Staying busy to push away feelings
Accepting feelings, knowing they will pass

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Okay, we do not mean that literally. This is not information regarding food or dietary concerns rather, what messages are you feeding your brain with your self-talk? What are the automatic thoughts that you are saying to yourself? Take note of your self-talk and you might be surprised by the thoughts that just pop into your head. These automatic thoughts can be very powerful and lead to how we react and feel. If you happen to feed yourself negative thoughts, consider the negative cycle or steps that can result.

  1. 1)  Negative thought
  2. 2)  Create doubts worries
  3. 3)  Produce unpleasant feelings
  4. 4)  Make you feel sad, depressed, anxious and uptight
  5. 5)  Affect what you do
  6. 6)  Feel disinterested and unmotivated
  7. 7)  Confirm your failure (and back to #1)

Sounds a bit familiar, doesn’t it? Well, the good news is that it doesn’t need to continue. We challenge you each to PAY ATTENTION to your thinking!! You can break the negative thought cycle and change to a positive thought cycle. Once you know what you are telling yourself, you can counter think those nasty thoughts. Try not to get so distracted by the world and what is going on around you. Pay attention to what you are telling yourself and show yourself kindness and compassion with your internal dialogue.

So what do you do with these negative thoughts once you identify them? First, remember, a thought is just a thought. You have the power to dismiss it or continue thinking negatively – It truly is your choice. Here are some strategies:

  1. 1)  Perhaps, you note the negative thought without self-judgement and imagine it floating away from your mind. Picture yourself holding a balloon with the negative thought inside and imagine yourself releasing the balloon and watching it float away.
  2. 2)  Perhaps, you recognize that you just catastrophized something and notice the absurdity of the thought- (What are the chances of this happening to me? What is the worst thing that can happen to me in this situation?) Ask yourself if your thoughts are rational or irrational.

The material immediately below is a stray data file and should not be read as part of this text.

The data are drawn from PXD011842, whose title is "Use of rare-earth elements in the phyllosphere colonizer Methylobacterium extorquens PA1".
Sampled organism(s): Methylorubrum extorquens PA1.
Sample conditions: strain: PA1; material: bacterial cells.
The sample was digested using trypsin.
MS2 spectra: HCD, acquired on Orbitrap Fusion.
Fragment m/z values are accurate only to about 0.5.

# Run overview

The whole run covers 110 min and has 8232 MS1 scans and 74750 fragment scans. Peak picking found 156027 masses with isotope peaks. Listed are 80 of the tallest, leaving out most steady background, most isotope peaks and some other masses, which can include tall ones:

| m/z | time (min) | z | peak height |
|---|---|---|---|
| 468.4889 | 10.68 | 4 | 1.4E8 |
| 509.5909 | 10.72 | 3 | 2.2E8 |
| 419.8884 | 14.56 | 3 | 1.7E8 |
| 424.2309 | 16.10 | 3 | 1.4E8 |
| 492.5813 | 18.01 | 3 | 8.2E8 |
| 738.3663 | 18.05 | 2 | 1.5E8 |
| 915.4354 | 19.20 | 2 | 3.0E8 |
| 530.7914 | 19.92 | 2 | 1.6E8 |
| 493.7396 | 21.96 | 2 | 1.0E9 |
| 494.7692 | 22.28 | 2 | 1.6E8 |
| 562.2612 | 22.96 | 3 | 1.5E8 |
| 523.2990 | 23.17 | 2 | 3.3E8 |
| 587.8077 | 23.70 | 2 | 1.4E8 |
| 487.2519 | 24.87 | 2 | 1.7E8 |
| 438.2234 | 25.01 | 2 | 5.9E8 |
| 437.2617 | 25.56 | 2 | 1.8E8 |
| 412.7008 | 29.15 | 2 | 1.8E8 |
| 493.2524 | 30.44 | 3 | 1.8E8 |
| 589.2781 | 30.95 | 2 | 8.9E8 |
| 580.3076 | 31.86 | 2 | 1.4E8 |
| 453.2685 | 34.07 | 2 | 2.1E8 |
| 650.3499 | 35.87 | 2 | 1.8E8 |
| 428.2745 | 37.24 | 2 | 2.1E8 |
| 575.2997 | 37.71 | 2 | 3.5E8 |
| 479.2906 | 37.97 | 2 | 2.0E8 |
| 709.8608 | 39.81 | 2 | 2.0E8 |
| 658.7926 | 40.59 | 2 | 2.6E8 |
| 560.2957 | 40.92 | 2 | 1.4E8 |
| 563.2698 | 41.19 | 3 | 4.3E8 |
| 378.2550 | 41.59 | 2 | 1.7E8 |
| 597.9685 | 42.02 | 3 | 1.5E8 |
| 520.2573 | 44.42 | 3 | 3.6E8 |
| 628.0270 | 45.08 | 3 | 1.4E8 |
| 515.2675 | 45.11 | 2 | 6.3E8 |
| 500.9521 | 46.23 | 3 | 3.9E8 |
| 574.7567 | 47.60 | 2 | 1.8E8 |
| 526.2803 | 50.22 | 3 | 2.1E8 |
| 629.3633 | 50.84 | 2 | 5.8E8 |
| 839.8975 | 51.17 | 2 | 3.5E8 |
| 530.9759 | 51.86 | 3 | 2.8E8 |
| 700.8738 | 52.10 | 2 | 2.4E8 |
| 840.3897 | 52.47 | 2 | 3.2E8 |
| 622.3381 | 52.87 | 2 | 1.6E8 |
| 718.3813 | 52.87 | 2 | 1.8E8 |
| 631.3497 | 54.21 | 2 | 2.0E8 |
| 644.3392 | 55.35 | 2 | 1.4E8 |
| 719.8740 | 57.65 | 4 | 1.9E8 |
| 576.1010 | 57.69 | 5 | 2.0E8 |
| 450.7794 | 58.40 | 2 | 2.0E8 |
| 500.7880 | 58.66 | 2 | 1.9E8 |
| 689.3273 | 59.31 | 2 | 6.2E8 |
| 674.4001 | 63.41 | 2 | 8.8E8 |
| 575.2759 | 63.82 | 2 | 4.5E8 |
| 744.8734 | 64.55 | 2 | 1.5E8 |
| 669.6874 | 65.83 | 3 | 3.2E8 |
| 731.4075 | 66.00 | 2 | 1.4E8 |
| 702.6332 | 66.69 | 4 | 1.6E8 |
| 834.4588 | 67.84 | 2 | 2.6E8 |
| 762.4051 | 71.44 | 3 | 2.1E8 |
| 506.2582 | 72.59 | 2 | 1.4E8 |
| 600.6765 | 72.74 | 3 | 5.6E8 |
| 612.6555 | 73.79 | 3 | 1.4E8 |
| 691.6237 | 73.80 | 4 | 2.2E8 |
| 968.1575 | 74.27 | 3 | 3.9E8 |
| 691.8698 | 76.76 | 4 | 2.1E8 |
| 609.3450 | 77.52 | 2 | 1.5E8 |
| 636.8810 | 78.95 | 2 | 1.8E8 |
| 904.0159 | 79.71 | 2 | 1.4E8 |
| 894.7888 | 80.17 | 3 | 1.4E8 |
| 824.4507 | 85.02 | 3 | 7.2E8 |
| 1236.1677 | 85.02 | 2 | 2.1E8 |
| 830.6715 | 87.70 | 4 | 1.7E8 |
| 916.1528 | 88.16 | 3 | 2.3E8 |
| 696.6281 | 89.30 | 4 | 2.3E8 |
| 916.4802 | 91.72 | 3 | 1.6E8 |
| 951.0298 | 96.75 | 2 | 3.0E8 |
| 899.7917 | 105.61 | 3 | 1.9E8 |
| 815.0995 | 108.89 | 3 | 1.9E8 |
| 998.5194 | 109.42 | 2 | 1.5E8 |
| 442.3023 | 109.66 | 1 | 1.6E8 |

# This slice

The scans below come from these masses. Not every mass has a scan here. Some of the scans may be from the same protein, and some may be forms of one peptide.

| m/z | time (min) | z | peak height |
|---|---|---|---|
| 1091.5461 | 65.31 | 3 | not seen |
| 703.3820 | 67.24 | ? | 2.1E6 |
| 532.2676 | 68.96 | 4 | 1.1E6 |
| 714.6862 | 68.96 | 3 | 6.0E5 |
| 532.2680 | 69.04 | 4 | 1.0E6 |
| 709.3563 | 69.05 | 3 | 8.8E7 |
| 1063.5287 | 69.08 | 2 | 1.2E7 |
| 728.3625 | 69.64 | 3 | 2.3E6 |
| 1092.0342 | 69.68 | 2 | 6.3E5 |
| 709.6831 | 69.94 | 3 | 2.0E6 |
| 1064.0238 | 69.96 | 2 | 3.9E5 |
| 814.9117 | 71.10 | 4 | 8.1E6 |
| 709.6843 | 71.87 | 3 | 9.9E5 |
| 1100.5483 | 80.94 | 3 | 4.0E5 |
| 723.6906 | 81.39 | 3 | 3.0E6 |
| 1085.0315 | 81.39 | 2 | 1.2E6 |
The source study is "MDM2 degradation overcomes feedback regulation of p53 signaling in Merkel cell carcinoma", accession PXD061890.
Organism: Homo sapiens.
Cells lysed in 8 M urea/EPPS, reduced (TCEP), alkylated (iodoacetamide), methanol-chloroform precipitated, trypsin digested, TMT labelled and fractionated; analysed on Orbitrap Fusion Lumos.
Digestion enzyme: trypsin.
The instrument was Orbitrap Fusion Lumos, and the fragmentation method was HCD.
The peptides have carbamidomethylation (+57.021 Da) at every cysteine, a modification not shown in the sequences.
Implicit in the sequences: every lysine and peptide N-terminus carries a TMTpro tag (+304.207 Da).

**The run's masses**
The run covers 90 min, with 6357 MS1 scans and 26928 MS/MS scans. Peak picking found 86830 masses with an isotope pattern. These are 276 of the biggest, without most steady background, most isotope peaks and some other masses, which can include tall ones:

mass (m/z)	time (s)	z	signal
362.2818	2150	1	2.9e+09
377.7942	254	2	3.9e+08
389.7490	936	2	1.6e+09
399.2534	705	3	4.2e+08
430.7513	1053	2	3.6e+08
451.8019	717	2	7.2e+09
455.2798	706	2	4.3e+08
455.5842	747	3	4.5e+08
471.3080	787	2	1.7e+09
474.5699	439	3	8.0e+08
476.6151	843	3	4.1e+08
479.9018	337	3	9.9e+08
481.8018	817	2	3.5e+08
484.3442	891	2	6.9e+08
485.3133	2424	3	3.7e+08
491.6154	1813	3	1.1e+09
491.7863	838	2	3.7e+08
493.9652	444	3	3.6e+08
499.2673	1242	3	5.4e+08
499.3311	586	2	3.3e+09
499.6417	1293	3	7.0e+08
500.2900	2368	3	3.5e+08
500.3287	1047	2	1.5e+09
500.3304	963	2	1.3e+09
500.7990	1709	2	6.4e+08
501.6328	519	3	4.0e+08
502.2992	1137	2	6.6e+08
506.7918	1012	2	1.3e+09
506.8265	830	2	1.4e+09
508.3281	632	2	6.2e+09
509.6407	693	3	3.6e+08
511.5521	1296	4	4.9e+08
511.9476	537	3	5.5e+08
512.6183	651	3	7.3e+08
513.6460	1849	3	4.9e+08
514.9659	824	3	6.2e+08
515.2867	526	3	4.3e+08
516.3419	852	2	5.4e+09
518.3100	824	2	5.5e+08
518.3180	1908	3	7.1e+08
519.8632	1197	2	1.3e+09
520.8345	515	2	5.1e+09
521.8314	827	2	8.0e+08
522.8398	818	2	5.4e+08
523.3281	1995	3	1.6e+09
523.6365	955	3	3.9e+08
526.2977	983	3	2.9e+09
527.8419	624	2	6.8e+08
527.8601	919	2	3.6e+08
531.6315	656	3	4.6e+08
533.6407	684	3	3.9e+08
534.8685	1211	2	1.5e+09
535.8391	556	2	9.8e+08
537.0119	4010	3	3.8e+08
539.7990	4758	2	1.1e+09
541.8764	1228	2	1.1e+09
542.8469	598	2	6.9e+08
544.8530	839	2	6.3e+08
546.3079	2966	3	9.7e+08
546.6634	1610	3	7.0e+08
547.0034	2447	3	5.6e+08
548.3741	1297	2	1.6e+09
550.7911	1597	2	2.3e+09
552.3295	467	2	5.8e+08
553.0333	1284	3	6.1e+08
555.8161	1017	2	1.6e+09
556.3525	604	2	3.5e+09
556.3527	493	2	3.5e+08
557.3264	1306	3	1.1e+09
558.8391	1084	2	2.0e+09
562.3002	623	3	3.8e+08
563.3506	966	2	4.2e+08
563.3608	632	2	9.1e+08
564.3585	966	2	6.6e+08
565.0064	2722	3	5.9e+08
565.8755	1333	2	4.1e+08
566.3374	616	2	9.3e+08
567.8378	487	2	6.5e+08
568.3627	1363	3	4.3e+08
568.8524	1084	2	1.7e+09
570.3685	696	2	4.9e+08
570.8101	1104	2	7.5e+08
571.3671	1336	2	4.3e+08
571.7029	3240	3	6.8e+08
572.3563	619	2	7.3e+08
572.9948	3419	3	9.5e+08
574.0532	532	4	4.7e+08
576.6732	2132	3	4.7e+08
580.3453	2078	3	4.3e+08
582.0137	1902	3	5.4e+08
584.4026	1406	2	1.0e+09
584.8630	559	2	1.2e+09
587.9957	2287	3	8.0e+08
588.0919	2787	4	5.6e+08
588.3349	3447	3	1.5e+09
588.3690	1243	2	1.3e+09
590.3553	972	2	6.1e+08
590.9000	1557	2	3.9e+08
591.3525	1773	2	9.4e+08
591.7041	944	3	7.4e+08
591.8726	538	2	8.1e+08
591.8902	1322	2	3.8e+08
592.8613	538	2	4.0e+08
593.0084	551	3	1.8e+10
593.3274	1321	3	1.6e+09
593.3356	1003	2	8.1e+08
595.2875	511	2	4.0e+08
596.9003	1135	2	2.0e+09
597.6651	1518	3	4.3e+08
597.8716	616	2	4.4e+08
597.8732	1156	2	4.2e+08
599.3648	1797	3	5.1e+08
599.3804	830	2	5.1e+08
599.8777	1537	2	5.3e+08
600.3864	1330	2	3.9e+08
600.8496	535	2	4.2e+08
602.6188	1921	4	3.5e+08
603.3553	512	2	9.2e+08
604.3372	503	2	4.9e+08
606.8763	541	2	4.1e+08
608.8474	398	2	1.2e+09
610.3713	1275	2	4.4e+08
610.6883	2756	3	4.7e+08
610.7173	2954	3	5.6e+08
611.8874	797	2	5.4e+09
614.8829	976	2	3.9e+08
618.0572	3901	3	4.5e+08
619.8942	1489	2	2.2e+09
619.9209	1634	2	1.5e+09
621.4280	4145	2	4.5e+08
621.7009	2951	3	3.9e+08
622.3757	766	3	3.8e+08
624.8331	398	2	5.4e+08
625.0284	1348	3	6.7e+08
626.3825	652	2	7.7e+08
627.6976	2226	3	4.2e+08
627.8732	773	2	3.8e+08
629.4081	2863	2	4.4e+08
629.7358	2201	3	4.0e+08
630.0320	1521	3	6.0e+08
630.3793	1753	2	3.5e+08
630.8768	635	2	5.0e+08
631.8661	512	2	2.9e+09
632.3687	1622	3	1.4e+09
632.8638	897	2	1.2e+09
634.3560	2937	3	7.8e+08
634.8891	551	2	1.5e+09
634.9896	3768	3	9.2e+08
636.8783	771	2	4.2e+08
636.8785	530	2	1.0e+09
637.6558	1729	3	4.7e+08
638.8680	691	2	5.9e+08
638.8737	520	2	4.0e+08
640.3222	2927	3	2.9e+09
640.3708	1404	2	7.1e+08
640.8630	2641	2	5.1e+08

3. 3)  Perhaps, you find yourself labeling: Instead of saying, “I made a mistake,” you tell yourself, “I’m such an idiot.” Take a deep breath and speak kindly to yourself – Gently, correct your error, if you made one. Everyone makes mistakes and that is okay!

So, PAY ATTENTION to your thinking and make the choice to feed yourself healthy thinking. Feed yourself good healthy positive thoughts and the throw the negative ones into the garbage!

Stay calm and breathe deeply, Suzanne and Karah

Posted on by karahmolesevich | Comments Off on What are You Feeding Yourself?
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October is Domestic Violence Month- What is domestic violence?  You may be surprised to see what experts consider to be examples of domestic abuse and violence……

Physical Abuse– Hitting, punching, slapping, throwing objects, pushing, shoving, kicking, posturing, hair pulling, confinement, restraining, biting, restricting movement, forcing medication or food on a person  or withholding it.

Emotional Abuse– Manipulation, gas lighting, passive aggressive behavior, silent treatment, shaming, blaming, scapegoating, humiliation, punishing, controlling, social isolation, dismissing your opinions and needs, ignoring, unreasonable demands, nitpicking, mood swings, exaggerating flaws, intimidation.

Verbal Abuse– Screaming, cursing, name calling, backhanded compliments, sarcasm, offensive jokes, ordering, verbal rages, lying, threats, constant undermining and interrupting, talking down to, unwarranted accusations, constant criticism.

Sexual Abuse– Using physical force, unwanted sexual advances and comments, child molestation, statutory rape, incest, sexual assault, date rape, having sex with an intoxicated person, cheating and infidelity.